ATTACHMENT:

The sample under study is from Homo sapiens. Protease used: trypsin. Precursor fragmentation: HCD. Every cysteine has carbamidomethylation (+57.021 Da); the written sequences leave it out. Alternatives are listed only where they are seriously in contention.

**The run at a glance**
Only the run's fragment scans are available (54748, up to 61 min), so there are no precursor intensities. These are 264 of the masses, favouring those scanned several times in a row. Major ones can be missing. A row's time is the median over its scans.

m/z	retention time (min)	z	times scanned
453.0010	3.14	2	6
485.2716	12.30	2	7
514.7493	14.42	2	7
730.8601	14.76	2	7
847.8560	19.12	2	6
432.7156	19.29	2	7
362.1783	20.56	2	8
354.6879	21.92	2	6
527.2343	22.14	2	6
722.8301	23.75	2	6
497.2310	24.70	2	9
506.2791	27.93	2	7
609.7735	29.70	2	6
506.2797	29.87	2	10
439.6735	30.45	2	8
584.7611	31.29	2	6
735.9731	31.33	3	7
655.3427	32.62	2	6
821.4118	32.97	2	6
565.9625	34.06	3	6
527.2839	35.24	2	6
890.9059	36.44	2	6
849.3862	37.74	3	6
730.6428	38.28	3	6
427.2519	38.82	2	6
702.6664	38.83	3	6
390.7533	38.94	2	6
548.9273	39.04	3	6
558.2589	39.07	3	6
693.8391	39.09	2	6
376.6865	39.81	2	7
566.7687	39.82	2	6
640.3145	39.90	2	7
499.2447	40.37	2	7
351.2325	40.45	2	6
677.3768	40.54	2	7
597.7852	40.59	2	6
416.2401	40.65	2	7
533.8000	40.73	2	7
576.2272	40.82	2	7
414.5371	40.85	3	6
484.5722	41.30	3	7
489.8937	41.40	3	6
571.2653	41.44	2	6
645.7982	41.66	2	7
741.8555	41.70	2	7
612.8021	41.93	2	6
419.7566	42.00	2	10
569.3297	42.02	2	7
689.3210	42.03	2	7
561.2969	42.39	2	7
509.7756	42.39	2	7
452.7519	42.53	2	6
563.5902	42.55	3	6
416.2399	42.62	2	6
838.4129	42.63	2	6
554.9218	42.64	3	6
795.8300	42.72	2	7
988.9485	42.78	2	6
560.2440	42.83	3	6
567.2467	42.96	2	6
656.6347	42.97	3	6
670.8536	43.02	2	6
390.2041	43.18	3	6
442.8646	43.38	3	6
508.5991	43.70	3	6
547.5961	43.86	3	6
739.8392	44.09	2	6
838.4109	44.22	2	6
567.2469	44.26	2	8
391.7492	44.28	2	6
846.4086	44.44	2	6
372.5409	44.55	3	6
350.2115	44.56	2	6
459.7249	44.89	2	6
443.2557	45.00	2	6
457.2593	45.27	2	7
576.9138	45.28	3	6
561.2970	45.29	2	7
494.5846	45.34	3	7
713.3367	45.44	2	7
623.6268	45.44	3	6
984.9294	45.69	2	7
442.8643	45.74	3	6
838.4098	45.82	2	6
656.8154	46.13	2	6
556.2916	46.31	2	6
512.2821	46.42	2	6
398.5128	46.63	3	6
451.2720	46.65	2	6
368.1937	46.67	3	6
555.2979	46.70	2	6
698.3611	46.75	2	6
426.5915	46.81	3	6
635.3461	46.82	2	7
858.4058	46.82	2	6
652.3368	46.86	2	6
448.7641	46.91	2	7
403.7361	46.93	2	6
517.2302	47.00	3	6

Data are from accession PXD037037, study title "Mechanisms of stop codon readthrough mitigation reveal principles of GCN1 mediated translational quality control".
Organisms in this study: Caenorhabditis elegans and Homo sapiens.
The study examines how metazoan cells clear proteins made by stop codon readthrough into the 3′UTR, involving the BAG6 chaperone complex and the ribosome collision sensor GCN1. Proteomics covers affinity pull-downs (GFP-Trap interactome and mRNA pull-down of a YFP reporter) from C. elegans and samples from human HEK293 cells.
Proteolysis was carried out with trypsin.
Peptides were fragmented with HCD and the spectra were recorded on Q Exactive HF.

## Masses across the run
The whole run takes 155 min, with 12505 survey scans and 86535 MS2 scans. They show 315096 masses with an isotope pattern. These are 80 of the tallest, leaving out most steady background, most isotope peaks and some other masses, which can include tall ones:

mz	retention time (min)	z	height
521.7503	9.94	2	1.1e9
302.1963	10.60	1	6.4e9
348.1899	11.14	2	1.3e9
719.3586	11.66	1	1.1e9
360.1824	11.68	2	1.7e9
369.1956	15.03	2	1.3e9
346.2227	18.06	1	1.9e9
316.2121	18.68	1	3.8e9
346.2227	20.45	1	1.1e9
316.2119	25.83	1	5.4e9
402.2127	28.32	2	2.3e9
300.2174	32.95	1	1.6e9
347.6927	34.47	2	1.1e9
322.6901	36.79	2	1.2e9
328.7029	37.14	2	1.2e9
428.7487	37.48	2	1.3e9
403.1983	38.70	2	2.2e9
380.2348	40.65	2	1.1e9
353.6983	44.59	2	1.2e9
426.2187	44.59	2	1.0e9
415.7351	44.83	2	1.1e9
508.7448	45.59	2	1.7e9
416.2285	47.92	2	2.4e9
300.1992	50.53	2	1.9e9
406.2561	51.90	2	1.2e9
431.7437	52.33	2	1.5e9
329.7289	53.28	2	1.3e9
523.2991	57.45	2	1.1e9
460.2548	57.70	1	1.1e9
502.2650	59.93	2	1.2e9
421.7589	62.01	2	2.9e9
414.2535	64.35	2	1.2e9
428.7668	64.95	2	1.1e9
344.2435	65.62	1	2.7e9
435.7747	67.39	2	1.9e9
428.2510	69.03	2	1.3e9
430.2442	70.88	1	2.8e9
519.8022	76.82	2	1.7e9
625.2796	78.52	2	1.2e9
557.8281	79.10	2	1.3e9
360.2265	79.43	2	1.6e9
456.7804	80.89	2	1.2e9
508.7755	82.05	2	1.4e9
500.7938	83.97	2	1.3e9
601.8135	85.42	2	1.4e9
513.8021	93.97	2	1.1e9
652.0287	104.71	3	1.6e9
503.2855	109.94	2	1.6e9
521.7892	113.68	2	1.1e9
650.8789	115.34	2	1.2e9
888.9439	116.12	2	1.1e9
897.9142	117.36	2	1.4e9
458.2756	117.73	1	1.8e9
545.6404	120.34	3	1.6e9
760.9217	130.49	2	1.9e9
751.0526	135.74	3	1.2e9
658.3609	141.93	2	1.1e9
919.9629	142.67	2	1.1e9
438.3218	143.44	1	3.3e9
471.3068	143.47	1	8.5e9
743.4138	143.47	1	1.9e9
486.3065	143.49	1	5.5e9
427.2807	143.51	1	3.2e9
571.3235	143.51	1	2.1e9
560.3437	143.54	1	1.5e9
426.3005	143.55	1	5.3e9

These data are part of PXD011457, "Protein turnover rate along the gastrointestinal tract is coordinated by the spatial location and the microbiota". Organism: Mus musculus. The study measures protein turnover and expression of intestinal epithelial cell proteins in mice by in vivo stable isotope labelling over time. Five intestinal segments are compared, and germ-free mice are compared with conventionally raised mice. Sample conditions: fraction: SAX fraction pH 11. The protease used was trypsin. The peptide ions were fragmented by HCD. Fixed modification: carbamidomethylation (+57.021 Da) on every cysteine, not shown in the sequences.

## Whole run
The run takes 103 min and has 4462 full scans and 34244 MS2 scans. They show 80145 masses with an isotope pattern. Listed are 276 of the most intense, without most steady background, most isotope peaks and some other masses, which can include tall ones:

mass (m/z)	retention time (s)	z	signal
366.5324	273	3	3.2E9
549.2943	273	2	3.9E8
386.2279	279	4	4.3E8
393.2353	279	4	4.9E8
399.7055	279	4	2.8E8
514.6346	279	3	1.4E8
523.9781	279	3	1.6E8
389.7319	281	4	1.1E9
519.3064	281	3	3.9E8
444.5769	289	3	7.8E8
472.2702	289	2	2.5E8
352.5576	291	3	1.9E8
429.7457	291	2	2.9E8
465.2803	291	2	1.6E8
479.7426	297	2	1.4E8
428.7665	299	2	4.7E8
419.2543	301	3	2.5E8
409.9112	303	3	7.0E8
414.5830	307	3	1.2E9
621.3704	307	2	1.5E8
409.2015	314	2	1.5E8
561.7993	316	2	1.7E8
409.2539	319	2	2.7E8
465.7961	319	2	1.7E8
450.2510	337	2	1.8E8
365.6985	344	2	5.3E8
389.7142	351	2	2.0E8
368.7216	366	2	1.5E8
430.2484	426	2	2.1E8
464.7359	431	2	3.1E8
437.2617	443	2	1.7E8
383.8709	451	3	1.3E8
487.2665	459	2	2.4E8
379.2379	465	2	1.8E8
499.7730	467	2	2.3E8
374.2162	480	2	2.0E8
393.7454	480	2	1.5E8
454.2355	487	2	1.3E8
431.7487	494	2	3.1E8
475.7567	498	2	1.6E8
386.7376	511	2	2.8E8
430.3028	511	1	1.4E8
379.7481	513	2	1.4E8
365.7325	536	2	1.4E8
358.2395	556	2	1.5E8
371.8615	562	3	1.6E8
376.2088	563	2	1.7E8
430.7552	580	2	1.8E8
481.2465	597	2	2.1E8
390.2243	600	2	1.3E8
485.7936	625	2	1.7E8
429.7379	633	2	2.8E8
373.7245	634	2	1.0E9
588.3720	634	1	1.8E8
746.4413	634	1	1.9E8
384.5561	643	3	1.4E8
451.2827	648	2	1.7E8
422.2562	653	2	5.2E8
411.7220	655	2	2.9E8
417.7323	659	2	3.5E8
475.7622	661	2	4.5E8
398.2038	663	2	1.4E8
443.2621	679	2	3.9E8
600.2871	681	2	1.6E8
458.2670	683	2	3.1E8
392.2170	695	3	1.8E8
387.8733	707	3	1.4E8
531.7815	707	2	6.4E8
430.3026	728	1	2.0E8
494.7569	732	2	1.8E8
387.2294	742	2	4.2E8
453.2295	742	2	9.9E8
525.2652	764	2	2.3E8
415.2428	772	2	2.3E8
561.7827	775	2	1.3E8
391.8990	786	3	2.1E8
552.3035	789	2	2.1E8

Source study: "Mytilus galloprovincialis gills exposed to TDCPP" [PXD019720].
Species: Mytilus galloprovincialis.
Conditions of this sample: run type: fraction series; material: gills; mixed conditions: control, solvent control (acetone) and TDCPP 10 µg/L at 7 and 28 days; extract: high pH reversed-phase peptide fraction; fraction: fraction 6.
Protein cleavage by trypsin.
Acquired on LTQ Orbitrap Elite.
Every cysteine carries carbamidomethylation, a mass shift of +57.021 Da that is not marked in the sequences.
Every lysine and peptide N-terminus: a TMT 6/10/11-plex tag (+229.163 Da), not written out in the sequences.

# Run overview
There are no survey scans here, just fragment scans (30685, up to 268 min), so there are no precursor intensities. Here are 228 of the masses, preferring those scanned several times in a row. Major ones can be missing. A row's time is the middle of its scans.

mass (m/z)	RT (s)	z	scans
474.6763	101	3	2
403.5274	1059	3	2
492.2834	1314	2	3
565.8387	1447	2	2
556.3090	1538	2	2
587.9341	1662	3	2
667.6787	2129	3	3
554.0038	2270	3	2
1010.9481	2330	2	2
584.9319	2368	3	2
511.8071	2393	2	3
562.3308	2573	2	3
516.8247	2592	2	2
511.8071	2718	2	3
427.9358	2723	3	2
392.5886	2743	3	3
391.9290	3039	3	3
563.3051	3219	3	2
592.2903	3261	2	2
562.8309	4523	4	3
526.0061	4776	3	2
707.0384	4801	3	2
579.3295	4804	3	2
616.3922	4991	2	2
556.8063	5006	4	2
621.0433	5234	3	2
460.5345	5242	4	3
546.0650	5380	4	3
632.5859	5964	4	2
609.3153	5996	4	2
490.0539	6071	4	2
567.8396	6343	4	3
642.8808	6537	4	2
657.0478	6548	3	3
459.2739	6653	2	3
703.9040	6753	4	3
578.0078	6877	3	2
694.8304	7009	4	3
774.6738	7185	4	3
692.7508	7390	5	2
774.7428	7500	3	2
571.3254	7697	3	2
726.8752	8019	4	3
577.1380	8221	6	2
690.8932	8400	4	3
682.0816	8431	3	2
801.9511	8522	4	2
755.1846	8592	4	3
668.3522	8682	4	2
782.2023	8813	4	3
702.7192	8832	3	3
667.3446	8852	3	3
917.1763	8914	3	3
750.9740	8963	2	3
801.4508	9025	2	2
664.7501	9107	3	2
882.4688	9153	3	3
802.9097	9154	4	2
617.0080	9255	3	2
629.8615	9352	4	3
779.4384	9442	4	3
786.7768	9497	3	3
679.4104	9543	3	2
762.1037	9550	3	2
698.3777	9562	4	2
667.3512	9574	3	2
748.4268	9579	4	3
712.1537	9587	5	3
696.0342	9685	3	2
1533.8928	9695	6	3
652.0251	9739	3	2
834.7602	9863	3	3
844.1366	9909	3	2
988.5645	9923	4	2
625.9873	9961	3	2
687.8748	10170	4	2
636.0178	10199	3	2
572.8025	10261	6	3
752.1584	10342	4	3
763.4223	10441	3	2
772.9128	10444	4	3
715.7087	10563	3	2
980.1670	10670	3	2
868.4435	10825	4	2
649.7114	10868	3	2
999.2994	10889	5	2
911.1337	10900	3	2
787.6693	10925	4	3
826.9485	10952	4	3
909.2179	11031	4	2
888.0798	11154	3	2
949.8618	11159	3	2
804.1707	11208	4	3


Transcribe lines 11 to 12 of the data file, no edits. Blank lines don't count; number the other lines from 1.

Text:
362.1783	20.56	2	8
354.6879	21.92	2	6